Currently, nearly half a million North Carolinans and 43,000 Charlotteans are jobless. Recently we found out that the state’s unemployment rate for April was 8.9 percent, the first time since 2009 that it has dropped below nine percent. That’s the good news. But on July 1, House Bill 4 will cut North Carolina’s unemployment benefits making it the only state in the U.S. to lose the Federal Emergency Unemployment Compensation Program. This program is 100 percent funded and currently provides benefits to over 70,000 out of work North Carolinians who have exhausted their state benefits. There are local organizations assisting with workforce development and providing resources to the unemployed, but will they be able to help everyone who is about to lose their benefits? A conversation about the long-term unemployed, when Charlotte Talks.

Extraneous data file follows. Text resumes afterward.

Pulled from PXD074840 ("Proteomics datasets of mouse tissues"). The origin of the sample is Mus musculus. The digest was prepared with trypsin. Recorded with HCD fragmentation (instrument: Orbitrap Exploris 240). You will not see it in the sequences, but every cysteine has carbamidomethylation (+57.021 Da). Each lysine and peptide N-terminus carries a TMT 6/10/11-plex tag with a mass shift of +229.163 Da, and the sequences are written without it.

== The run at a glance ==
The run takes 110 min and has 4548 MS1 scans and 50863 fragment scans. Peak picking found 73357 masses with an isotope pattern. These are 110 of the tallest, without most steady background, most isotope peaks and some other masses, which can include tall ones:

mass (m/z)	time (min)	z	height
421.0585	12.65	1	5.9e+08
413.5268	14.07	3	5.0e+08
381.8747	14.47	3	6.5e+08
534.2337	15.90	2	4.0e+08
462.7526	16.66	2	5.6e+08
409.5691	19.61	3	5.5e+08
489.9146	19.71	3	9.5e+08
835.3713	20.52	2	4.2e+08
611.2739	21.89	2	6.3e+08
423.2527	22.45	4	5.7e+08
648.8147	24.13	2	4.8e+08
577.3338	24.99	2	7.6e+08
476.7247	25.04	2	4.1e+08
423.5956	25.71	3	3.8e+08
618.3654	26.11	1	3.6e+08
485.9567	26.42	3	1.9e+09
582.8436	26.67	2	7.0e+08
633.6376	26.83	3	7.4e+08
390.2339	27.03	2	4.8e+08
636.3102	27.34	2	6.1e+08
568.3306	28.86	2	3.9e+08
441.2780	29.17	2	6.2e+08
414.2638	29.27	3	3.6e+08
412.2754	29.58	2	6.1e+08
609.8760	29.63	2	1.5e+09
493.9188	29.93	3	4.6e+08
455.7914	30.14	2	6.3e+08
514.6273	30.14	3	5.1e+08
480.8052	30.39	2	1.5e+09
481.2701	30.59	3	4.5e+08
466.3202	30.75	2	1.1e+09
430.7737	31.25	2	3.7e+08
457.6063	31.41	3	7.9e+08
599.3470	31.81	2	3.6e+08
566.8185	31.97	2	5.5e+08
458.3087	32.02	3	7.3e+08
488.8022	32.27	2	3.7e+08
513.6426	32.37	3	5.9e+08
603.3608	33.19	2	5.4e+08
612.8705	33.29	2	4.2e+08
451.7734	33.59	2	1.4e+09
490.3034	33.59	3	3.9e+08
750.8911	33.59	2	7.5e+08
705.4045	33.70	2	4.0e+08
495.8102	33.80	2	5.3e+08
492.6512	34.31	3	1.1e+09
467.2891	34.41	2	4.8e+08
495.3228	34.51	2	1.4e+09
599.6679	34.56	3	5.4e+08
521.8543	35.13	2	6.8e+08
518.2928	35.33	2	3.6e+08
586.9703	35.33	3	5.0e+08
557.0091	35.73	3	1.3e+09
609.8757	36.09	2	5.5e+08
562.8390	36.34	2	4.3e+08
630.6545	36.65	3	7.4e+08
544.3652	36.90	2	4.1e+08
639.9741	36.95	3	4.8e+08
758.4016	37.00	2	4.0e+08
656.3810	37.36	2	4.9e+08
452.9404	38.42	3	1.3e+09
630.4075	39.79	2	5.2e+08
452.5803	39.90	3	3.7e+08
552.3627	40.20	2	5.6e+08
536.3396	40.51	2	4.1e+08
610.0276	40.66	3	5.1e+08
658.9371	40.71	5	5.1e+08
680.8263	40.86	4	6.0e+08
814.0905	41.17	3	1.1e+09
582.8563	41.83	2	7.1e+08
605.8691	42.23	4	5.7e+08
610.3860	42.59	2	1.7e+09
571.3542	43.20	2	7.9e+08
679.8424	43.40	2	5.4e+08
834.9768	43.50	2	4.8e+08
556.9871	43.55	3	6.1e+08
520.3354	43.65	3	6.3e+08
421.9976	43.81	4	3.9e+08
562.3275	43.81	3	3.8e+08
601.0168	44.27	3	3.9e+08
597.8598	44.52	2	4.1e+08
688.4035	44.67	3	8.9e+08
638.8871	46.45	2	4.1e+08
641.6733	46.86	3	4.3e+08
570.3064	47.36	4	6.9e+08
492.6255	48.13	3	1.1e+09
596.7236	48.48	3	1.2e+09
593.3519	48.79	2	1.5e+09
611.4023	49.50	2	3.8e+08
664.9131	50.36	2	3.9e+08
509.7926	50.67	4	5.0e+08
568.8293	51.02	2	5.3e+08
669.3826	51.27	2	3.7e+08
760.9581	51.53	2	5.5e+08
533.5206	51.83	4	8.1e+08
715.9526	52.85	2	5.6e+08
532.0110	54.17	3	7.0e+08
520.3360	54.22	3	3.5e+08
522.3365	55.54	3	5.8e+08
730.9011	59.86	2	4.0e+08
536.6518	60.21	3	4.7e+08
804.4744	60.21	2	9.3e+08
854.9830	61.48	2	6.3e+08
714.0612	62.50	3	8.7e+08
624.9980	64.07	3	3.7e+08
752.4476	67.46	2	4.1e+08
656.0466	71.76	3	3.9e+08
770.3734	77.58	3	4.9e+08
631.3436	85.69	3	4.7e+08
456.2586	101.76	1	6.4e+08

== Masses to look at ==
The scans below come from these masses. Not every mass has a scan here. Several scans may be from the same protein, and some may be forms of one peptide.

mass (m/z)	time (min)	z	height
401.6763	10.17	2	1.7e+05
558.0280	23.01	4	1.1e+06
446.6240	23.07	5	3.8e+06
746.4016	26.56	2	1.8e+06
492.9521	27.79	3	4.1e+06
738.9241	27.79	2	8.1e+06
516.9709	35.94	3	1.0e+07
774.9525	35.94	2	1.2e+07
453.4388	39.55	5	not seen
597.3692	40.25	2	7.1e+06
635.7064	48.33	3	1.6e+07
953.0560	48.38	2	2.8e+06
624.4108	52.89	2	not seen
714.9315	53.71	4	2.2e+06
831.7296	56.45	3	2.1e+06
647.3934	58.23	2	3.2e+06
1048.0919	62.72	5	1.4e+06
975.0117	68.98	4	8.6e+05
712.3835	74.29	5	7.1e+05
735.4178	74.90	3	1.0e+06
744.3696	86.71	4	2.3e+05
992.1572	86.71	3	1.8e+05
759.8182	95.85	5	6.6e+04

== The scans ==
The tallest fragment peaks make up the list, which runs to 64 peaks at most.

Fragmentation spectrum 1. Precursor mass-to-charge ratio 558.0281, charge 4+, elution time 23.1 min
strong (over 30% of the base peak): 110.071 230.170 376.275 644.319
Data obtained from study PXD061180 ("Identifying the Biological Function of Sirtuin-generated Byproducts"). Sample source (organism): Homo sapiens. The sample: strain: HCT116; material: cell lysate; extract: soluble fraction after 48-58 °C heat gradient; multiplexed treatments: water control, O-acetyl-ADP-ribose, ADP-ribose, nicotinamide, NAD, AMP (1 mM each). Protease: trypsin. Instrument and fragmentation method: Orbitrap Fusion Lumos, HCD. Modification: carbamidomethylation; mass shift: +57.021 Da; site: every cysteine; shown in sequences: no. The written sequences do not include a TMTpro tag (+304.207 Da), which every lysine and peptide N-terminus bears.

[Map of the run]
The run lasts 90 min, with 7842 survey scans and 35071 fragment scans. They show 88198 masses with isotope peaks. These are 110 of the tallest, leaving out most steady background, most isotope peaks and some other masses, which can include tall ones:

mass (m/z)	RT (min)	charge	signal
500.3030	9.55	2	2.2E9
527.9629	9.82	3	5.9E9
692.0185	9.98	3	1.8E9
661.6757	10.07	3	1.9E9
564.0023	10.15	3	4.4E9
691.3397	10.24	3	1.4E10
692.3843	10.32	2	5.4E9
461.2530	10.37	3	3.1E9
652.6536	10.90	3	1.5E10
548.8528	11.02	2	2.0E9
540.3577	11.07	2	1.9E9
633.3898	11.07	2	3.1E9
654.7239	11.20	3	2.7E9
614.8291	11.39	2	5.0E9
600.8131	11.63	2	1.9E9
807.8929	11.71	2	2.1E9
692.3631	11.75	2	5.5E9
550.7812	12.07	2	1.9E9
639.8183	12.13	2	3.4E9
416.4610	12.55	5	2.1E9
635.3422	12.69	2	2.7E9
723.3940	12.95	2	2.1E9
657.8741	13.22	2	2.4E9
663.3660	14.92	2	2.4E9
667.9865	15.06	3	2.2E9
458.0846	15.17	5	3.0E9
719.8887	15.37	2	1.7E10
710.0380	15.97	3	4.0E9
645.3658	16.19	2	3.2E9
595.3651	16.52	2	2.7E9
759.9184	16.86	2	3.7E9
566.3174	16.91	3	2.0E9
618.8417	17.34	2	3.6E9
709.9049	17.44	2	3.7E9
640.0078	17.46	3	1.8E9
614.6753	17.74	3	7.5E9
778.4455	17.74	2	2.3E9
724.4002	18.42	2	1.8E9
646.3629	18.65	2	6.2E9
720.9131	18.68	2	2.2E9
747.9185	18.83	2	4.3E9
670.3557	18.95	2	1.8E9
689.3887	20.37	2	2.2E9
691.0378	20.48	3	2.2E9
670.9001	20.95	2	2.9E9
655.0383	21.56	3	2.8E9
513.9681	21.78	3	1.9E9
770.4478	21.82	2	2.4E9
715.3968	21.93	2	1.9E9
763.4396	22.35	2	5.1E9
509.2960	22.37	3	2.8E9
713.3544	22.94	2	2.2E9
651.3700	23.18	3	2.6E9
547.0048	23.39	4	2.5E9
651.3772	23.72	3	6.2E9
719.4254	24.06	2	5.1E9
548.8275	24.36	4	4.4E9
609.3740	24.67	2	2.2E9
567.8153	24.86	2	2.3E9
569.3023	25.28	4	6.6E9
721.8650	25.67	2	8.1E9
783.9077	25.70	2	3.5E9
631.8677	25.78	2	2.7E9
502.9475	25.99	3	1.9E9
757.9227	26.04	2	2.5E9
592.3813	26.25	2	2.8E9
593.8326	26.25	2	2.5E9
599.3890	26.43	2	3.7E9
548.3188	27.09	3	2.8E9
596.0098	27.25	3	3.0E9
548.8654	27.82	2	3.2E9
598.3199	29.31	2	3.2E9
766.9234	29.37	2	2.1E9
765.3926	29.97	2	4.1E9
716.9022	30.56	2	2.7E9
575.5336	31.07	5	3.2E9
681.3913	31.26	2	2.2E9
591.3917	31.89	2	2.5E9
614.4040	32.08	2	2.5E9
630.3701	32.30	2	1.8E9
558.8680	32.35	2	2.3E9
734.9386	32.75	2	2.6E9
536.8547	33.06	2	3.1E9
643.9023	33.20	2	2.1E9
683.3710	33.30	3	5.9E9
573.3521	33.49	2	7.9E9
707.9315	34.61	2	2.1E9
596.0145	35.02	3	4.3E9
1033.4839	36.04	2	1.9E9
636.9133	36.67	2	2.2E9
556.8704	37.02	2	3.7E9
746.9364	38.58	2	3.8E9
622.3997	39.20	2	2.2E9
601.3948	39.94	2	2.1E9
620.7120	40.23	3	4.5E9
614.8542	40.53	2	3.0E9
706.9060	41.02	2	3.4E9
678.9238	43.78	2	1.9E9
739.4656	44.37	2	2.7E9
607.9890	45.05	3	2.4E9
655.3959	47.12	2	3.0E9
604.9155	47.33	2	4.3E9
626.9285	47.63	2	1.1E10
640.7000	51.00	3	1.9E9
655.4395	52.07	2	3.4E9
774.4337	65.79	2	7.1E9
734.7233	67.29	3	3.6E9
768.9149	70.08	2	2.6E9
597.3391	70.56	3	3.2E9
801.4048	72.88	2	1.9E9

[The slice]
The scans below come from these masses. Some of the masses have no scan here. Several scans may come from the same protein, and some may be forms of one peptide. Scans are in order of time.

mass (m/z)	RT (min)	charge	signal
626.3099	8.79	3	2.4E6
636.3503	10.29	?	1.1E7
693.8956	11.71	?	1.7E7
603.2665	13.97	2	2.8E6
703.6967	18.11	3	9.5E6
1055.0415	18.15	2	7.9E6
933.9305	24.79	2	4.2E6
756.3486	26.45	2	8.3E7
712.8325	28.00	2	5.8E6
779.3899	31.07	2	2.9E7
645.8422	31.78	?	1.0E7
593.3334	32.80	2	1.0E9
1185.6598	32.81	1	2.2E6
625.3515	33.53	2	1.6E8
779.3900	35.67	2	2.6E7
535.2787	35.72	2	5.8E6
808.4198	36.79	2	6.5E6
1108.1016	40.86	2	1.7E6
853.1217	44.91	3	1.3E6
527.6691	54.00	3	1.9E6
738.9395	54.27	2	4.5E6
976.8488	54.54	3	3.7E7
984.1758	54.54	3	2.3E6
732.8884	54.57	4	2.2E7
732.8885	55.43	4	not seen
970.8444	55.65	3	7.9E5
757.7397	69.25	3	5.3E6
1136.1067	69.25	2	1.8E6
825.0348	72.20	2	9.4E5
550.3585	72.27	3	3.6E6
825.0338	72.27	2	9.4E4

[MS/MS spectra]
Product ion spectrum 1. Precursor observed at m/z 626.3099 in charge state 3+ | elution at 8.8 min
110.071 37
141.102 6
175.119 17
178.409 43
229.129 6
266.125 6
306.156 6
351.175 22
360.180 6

Steve Partridge - CEO, Charlotte Works
Kelly Cochran - Career Coach, CPCC with REACH IT program
Nancy Johnson - Long-term unemployed constituent
Senator Kay Hagan - U.S. Senator for North Carolina, she has introduced The America Works Act and a bipartisan bill to entice U.S. corporations to bring home off-shore profits